From what I have read, I'm not sure it is really worth replying, but I simply cannot let your posting stand like this.

    I have been involved in various successful J2EE projects in the past years. These projects included the usage of the EJB container, most used entity EJBs for various purposes.

    The applications developed in these projects perform well, because the features provided by EJBs were not an overhead but really required. If not provided by J2EE/EJBs, distributed transaction support, method level security etc. would have been programmed "manually" which maybe would have made the code a bit faster but certainly more expensive and less maintainable.

    The main reason for the success of these projects is, however, good engineering. All projects have been designed by people with expert knowledge of middleware in general and the components provided by J2EE in particular. The system designers were experienced and not some newbies who had read one of those J2EE books (of which 99% are pure rubbish).

    A particular technology is never sufficient for a project's success. It is just one of several preconditions. Much more important are the people envolved. Which, by the way, easily explains why some people more frequently than others experience projects ending in a fiasco.

     - Michael
  43. It is a little bit humorous that we (as a technology industry) produce a stupidly inefficient data standard (XML) then argue about who is "faster" at implementing a standard that (by definition) is slow.
    Since I respect your technical prowess a lot I request you have a close look at this article:
    http://msdn.microsoft.com/library/default.asp?URL=/library/en-us/dnxml/html/xmlmanifesto.asp
    You may have already seen it for all I know. _After_ reading it you can come back and argue about efficiency.
  44. Jamie,

    You commented in your post that ".NET App Server costs 30K per CPU and total of 120K for 4 CPU server; also that Visual Studio costs 5K, and VSS 5K.

    Actually, you may (or may not) be surprised that in fact these prices are not correct. First of all, anyone getting a copy of Windows Server 2003 has the full .NET application server without the need to buy anything extra, since .NET and the .NET framework is fully integrated into Windows Server 2003. So in reality, for deploying a Web application that uses its own authentication mechanism (anonymous access or anonymous access with forms-based authentication with a registered user database), the retail (not volume licensing) cost for Windows Server 2003 Std Edition, which supports up to 4 CPUs, is only $1,199.00, not the $120,000.00 figure you quote. Running on an 8CPU machine would require Windows Server 2003 Enterprise Edition with retail price of $3,999.00. Contrast this to what it would cost to license a fully supported version of Redhat Linux Enterprise Edition. Also consider that the IBM WebSphere and BEA WebLogic enterprise versions are licensed on a per-CPU basis at around $10,000 to $12,000 per CPU, which is charged on top of whatever the user must pay for the OS (perhaps free if unsupported Linux but certainly not free if supported version). Also, Visual Studio Professional is $1,079 US or an upgrade from previous version for $549 US, not the $5K you quote. There are different versions of Visual Studio, some of which include Visual SourceSafe, and the descriptions and pricing can be found at http://msdn.microsoft.com/vstudio/howtobuy/choosing.aspx.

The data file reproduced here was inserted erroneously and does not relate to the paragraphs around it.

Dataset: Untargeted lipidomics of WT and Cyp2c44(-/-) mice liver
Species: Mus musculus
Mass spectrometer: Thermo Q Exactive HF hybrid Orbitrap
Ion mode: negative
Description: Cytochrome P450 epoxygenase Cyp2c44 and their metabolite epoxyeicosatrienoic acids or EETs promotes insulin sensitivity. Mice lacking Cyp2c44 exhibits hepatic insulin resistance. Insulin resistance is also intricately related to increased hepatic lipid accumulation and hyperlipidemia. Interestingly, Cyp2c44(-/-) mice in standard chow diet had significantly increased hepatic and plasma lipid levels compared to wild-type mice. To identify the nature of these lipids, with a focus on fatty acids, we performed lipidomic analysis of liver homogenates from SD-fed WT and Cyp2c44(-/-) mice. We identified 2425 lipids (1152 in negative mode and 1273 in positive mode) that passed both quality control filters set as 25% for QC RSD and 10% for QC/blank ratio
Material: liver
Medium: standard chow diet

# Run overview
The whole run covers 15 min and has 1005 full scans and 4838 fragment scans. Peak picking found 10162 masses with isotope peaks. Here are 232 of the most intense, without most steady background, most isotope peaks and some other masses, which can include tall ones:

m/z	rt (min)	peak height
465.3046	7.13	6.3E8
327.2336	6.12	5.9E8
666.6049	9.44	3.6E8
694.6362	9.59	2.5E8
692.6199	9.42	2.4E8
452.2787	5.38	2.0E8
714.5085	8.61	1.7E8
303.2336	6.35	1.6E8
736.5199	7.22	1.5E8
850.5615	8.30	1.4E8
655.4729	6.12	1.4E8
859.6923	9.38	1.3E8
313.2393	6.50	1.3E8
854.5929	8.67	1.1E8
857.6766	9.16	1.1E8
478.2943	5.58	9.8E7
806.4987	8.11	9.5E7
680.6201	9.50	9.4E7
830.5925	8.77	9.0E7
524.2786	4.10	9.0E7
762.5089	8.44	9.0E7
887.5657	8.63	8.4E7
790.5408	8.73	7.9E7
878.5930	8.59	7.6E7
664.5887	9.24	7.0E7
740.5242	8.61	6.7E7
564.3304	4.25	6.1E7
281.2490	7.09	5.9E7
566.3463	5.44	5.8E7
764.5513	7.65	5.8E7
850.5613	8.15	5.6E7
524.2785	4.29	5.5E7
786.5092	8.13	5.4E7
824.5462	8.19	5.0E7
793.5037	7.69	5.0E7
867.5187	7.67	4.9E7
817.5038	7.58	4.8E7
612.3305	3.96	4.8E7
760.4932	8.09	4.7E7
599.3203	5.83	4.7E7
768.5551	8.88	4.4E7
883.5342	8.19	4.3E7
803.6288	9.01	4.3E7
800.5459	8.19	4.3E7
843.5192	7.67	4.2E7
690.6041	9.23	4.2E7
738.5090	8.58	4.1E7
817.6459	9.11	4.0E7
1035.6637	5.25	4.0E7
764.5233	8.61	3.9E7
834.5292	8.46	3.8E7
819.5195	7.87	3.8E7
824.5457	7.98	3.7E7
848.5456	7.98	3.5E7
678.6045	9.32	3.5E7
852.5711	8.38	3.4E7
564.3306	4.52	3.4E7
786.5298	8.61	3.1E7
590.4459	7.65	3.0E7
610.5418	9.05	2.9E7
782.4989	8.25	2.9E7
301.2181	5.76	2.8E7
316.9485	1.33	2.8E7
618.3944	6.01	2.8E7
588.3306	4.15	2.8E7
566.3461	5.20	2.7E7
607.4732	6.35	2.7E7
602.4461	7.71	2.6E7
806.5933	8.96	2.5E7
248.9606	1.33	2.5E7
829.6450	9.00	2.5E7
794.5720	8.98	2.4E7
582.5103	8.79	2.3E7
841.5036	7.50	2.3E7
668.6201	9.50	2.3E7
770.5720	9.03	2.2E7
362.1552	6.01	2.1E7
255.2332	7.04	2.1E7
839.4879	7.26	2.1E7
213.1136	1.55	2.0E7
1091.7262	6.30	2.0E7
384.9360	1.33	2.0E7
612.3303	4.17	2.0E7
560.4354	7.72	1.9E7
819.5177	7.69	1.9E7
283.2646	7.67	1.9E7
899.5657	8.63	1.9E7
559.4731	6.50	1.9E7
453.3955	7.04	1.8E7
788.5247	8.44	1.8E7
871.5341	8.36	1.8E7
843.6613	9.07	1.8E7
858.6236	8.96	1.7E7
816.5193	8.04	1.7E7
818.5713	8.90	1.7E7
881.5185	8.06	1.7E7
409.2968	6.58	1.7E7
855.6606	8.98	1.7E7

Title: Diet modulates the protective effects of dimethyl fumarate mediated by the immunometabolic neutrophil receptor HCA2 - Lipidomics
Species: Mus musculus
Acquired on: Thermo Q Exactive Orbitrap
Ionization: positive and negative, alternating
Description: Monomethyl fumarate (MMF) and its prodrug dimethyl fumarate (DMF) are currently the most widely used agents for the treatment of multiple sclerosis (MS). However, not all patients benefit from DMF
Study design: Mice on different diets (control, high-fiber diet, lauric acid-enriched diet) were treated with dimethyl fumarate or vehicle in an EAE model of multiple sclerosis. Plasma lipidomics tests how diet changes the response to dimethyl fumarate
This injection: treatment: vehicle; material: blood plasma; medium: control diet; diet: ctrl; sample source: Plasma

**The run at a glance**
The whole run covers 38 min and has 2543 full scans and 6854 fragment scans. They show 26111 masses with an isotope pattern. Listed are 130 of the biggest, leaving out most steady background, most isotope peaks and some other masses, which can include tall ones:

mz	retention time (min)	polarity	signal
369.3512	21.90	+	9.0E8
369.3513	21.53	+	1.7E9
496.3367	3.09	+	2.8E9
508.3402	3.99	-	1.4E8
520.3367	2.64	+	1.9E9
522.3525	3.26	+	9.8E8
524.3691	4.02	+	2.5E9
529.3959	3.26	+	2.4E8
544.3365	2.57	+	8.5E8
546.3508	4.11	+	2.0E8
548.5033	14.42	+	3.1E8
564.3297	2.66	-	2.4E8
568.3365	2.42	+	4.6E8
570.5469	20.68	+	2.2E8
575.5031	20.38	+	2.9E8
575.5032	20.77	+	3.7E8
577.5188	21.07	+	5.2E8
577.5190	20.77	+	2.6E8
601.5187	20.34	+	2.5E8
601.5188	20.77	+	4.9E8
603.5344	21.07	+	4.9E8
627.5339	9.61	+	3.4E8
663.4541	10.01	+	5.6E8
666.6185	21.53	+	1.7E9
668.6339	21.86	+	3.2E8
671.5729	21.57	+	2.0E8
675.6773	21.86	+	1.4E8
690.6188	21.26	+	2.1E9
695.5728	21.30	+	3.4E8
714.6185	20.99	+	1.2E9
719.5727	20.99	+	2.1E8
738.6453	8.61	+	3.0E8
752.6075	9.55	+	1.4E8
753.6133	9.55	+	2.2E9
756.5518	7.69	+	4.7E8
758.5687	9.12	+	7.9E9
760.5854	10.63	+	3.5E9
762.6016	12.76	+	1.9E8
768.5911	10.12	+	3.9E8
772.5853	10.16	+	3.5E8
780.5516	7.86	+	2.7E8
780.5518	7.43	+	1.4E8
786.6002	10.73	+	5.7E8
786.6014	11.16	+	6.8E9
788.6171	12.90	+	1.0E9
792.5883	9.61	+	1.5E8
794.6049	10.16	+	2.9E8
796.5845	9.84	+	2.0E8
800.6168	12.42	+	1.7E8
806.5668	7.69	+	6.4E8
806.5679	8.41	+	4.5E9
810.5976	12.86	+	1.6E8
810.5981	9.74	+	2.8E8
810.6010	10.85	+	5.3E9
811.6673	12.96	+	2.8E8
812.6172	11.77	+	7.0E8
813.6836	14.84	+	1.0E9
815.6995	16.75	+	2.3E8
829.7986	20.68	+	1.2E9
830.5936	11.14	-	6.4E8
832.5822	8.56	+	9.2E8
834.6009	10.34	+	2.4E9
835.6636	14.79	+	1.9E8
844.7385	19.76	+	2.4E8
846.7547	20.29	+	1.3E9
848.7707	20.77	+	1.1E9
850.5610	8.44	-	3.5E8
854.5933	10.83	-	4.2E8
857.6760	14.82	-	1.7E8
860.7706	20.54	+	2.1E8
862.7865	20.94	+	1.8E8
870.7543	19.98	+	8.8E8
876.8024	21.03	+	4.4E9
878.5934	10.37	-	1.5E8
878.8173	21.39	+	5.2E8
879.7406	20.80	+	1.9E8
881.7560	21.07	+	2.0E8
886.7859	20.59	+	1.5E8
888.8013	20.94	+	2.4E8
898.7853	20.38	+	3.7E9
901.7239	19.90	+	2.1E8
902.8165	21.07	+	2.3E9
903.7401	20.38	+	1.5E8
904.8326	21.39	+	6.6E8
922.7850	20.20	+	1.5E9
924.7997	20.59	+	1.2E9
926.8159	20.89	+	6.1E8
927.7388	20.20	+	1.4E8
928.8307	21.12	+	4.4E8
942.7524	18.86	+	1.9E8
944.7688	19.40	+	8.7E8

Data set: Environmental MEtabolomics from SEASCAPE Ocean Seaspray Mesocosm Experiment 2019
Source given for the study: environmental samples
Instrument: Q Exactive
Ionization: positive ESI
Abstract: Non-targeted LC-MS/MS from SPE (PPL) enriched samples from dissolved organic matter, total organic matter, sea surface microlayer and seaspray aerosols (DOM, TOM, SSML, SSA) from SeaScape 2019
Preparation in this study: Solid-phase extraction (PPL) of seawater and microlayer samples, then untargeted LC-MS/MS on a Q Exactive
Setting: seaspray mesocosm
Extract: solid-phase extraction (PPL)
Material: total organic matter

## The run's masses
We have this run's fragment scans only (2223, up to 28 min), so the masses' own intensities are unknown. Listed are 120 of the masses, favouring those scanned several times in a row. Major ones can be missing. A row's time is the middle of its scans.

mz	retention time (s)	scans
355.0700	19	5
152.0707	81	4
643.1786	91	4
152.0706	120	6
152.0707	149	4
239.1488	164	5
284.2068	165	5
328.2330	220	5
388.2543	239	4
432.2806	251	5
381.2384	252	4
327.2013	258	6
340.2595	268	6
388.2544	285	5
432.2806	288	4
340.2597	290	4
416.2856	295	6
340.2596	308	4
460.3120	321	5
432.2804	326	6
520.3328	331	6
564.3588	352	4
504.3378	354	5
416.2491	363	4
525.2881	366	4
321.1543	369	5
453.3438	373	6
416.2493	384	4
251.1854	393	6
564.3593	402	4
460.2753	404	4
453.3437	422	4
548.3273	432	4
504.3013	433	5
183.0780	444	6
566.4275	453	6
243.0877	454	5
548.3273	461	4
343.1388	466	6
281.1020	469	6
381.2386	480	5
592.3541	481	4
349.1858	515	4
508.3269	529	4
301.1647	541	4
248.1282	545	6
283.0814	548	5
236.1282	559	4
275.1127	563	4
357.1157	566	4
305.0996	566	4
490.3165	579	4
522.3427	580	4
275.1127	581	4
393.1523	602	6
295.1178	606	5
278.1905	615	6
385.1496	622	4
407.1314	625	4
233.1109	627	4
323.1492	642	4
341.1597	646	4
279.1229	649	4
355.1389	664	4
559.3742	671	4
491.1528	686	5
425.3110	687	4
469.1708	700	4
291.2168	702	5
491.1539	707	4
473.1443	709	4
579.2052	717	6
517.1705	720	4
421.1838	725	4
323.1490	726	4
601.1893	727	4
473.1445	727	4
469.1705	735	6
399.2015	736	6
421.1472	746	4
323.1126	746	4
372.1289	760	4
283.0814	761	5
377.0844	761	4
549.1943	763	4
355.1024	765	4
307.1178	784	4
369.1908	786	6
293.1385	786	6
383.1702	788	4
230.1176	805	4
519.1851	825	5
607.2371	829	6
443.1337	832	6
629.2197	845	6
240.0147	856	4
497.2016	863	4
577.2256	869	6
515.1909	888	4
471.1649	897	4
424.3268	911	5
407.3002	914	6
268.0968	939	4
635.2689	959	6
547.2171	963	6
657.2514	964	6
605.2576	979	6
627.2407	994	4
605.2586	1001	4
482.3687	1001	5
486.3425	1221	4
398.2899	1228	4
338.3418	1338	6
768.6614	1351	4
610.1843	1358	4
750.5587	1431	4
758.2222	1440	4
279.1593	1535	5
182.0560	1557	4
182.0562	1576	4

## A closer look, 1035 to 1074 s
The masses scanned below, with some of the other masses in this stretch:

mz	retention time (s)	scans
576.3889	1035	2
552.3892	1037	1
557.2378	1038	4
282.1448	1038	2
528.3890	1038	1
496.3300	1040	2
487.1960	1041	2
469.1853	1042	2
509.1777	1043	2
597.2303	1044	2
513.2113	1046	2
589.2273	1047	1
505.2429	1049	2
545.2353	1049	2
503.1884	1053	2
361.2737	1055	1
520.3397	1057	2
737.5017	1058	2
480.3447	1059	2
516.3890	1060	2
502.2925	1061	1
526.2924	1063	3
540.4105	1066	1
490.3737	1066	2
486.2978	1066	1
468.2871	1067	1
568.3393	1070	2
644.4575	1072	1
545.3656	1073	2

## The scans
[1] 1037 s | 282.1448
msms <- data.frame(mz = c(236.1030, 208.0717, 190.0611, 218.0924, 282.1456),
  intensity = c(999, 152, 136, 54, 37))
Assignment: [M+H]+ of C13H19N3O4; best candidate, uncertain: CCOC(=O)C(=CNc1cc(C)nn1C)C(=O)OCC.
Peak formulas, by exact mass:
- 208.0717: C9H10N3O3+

Also, Webmatrix is a free tool for building ASP.NET Web apps, and can downloaded for free (1.3 MB download) at http://www.asp.net/webmatrix/default.aspx.

    Bottom line is once you have the Windows XP or Windows Server 2003 OS, hosting .NET apps (web apps or windows apps) is free; the .NET 1.1 framework can also be downloaded for free for use on XP or Windows 2000 systems that do not have it pre-installed (although most new XP machines now have it pre-installed).

    Greg Leake
    Microsoft Corporation
  45. Scale on graphs in document[ Go to top ]

    Interesting, look at the scales on the graphs in the document. For echoVoid, the original graph shows a y-axis scale from 0-3000. The revised graph has a y-axis scale from 0-300. Which one "appears" like it has a bigger difference?

    I think someone should re-do this document and compare the values on the SAME graph.